PRESS RELEASE: For Immediate Release SOCAN
DATE: September 6th 2021
“Code Red for humanity!”, the latest message from the UN Intergovernmental Panel on Climate Change issues a deadly warning. Is Oregon responding sufficiently? Governor Brown’s executive order 20-04 last year showed a solid path forward directing state agencies to protect our climate. But, recently the Oregon Department of Environmental Quality (DEQ) issued its Draft rules for a Climate Protection Program. And some climate advocates ask “is it enough?”
As wildfires consume our state, exceeding our ability to resist, killing people and livelihoods, Oregonians, especially rural residents, understand the urgency. The majority of us understand the need for bold actions if we are to divert ourselves from the economic and health crisis that is unfolding. Climate pollution threatens our agriculture, forests, oceans, and life as we know it. The Climate Protection Advocates, a coalition of 23 organizations representing scientists, tribes, nonprofits and individuals, from both rural and urban Oregon, have arranged a meeting with Governor Brown in mid-September urging her to insist that DEQ step up their efforts to address the climate crisis.
They argue that the DEQ Draft Plan falls short of meeting the requirements of the Governor’s Executive Order 20-04. As science calls for a doubling, or even a tripling of effort, the group believes that DEQ must rise to this challenge. Dr Alan Journet, co-facilitator of Southern Oregon Climate Action Now, states: “Now is not the time for half-hearted proposals; we must acknowledge the urgency with programs that induce massive emissions reductions and promote carbon sequestration.”
The advocates question whether DEQ will actually be able to achieve what it proposes. Perhaps the most serious concern is the flawed requirements for industrial polluters, the biggest polluters in the state. These include natural gas pipelines, paper mills, chemical and cement manufacturers. These polluters dump their waste products into our environment, causing global warming. We pay for this “social cost of carbon” with our health, economic losses, and reduced quality of life. The Advocates argue that these polluters should reduce their contribution to the problem.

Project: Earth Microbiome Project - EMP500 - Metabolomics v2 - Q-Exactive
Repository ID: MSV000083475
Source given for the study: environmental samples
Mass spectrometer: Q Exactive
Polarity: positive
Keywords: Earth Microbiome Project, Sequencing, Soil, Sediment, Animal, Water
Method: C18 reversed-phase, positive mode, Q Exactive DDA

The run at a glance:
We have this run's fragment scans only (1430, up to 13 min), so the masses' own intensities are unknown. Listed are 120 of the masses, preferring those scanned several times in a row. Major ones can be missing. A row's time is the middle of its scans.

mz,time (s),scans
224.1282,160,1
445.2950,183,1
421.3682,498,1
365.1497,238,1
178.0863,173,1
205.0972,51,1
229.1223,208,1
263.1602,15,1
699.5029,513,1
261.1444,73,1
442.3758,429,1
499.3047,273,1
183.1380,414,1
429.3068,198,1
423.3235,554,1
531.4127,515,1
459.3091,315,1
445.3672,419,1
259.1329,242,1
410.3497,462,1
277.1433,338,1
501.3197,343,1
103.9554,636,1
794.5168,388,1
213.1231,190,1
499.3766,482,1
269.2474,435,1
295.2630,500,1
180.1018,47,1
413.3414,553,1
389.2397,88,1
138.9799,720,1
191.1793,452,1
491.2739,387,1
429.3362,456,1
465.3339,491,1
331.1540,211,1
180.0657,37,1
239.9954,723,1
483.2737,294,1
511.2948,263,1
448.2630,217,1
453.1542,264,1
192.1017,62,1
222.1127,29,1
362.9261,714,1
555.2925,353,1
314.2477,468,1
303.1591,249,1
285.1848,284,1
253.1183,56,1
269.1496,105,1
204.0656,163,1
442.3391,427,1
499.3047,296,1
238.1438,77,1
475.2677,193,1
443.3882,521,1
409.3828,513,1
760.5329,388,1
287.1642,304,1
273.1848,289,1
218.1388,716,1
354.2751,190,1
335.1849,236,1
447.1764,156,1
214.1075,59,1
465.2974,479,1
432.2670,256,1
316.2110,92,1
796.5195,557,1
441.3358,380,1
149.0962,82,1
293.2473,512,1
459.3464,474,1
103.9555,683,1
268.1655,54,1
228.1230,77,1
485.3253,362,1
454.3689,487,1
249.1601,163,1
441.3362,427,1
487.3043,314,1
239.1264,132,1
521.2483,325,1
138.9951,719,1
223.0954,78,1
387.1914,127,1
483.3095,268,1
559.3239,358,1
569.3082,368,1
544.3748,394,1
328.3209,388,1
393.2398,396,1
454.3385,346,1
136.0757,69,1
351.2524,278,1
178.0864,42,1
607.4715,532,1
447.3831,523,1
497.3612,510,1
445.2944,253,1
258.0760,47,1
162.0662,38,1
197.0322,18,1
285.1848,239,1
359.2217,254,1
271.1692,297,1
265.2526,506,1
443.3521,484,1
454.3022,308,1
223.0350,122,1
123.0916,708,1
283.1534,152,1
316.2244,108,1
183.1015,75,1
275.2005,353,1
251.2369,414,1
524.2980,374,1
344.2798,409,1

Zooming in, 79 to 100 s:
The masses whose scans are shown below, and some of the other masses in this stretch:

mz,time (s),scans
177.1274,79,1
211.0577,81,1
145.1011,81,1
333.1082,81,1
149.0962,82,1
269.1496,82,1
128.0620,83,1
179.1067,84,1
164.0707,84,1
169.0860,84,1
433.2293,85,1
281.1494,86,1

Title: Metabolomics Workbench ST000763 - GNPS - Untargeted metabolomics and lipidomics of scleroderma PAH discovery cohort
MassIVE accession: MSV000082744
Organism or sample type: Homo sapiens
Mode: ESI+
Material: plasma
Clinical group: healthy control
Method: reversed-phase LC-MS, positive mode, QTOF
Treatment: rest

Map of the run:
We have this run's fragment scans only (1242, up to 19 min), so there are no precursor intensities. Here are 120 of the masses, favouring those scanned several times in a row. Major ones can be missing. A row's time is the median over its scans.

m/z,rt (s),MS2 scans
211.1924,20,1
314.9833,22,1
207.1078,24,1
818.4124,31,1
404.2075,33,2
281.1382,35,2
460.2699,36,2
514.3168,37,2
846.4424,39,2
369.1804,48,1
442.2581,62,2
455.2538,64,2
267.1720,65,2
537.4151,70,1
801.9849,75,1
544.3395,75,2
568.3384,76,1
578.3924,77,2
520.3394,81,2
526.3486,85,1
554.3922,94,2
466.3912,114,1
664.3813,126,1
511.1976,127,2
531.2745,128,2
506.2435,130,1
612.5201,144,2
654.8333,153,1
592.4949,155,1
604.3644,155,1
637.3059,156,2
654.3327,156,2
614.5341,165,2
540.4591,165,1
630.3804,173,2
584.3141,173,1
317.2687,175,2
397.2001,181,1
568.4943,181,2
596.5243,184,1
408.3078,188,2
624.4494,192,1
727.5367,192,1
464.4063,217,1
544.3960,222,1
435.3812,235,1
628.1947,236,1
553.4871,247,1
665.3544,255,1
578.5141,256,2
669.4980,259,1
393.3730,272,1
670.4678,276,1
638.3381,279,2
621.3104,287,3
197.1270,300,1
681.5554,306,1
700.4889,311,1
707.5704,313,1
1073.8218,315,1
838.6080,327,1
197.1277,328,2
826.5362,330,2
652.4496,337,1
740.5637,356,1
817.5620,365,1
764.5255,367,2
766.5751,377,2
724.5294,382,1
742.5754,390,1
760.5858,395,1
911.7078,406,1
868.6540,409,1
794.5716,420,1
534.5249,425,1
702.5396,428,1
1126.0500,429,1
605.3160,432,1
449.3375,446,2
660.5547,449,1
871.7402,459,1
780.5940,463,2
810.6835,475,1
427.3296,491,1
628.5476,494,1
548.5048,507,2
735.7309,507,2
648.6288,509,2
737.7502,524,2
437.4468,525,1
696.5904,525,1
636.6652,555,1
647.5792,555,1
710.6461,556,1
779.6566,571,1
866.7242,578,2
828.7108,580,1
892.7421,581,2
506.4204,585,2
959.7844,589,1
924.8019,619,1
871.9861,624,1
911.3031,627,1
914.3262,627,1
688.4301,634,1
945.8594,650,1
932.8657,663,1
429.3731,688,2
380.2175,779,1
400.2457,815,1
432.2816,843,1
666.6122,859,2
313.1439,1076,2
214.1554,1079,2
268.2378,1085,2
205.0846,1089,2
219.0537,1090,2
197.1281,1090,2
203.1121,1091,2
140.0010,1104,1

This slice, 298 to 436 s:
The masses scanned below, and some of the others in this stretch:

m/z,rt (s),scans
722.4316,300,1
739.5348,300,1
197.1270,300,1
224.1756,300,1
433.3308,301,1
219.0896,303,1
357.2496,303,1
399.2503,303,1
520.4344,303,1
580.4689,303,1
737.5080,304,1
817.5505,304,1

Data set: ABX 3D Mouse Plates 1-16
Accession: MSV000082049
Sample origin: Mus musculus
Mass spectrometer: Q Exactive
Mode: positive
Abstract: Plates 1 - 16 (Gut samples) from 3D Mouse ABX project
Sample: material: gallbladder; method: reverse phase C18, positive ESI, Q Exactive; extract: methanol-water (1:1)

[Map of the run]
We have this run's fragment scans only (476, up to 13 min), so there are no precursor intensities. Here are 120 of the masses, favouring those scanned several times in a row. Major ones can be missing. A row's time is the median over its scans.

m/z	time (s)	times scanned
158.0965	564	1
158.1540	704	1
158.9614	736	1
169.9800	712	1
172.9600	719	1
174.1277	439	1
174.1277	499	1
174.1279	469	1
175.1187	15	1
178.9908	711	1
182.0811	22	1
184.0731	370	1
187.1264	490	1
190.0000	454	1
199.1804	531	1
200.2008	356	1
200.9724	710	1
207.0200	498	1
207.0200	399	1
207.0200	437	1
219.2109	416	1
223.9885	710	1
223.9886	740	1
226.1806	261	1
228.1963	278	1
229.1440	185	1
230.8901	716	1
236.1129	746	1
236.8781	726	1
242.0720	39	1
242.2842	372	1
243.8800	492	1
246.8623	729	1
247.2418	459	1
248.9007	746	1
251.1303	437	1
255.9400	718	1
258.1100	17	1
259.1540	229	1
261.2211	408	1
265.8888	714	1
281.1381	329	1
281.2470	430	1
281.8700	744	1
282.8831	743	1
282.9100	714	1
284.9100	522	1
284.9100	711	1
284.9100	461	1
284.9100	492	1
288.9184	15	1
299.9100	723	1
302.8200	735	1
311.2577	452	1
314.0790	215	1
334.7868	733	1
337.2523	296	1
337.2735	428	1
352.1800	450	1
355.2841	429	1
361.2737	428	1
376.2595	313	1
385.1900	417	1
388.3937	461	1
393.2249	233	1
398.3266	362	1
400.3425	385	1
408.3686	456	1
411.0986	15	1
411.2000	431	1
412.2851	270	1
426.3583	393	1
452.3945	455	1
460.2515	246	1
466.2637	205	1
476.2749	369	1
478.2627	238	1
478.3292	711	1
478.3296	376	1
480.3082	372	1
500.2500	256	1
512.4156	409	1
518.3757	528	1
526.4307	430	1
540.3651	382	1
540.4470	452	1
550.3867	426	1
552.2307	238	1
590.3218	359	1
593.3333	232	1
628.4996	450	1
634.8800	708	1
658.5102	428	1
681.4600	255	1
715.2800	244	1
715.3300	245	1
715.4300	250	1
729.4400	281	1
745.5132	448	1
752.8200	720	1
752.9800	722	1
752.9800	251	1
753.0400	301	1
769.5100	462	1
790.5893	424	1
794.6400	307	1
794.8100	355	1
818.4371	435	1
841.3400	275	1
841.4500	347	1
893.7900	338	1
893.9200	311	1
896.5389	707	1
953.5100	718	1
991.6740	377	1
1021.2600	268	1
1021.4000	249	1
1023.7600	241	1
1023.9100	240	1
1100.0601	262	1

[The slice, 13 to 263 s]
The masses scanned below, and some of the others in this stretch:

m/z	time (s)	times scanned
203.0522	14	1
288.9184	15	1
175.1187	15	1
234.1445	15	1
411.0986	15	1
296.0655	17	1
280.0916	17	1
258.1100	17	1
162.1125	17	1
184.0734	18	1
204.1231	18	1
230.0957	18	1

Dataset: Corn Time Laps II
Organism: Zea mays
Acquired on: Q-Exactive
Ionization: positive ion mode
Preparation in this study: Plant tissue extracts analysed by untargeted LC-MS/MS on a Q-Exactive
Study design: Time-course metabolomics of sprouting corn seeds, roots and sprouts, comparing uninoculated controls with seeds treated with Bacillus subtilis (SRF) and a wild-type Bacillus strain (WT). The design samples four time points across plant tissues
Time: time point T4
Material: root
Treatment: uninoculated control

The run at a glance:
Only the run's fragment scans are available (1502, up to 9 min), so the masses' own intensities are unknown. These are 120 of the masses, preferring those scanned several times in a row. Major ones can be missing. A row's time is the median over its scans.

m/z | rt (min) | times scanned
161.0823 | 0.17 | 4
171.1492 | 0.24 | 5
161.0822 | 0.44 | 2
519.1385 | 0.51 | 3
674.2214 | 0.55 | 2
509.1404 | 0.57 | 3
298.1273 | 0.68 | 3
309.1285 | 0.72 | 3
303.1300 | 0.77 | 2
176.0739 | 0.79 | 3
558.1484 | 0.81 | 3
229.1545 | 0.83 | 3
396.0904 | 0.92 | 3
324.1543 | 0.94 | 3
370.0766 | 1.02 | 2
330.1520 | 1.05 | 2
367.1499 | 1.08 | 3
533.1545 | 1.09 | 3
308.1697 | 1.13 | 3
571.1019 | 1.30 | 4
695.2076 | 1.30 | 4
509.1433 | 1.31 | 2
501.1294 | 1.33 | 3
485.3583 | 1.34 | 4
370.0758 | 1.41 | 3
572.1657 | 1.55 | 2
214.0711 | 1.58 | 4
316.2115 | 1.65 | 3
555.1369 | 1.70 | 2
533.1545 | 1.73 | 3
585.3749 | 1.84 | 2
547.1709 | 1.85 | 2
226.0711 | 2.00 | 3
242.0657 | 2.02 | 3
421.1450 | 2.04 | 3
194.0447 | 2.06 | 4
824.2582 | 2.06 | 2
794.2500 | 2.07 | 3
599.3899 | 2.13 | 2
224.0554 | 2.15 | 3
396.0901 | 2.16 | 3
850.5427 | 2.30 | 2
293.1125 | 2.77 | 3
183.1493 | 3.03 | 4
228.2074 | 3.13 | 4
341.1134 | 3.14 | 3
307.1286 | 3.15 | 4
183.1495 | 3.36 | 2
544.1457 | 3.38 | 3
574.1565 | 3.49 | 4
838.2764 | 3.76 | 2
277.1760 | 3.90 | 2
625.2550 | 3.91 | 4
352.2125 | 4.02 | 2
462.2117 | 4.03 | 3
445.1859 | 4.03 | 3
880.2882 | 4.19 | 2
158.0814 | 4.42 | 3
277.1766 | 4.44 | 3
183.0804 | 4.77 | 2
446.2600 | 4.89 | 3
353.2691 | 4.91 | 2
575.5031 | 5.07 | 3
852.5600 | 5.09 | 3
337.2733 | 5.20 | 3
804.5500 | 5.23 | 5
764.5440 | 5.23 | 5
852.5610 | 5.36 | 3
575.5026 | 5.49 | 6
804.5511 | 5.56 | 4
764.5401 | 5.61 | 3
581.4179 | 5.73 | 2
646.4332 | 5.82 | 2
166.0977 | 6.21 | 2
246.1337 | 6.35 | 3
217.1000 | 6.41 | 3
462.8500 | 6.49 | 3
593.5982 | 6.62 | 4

“This fatal flaw will hurt vulnerable communities” states Diane Hodiak, executive director of 350 Deschutes: “as it impacts the health of these communities who often live close to these sources.”
The advocates also suggest that the significant increase in “Renewable Natural Gas” (RNG) anticipated in the Climate Protection Program will only increase emissions and energy costs. Like fossil (natural) gas, over its full lifecycle of use, RNG emits methane, a greenhouse gas that is 86 times more potent than CO2 on a 20-year period. Yet, DEQ lacks a plan to regulate methane leaks from pipelines that carry fossil gas and RNG. Moreover, since its supply will be limited, RNG should be reserved for projects unable to electrify.
One bright light proposed by DEQ is the Community Climate Investment (CCI) Fund. This allows fossil fuel suppliers and gas utilities to buy credits if they are unable to reduce emissions sufficiently to meet their reducing cap. CCI funds could support projects throughout Oregon. Unfortunately, Oregon’s agricultural and forestry land owners and managers are not afforded an option in the CCI program to participate in any carbon sequestration practices that would remove carbon dioxide from the atmosphere. This omission compromises achievement of program goals and harms vulnerable rural communities. In addition, if not closely regulated and monitored, projects conducted with CCI funds also might not achieve greenhouse gas reduction goals and could provide an opportunity to continue polluting. This would seriously compromise achievement of the program goals and harm vulnerable communities. The DEQ CCI or Community Climate Investment Fund needs rigorous regulations that are currently absent.
The Climate Protection Advocates urge Governor Brown to encourage state agencies to live up to the charge in her 2020 Executive Order with programs that genuinely achieve the stated goals. They say that we have only one chance to get this right! “Let’s do it now!” they urge.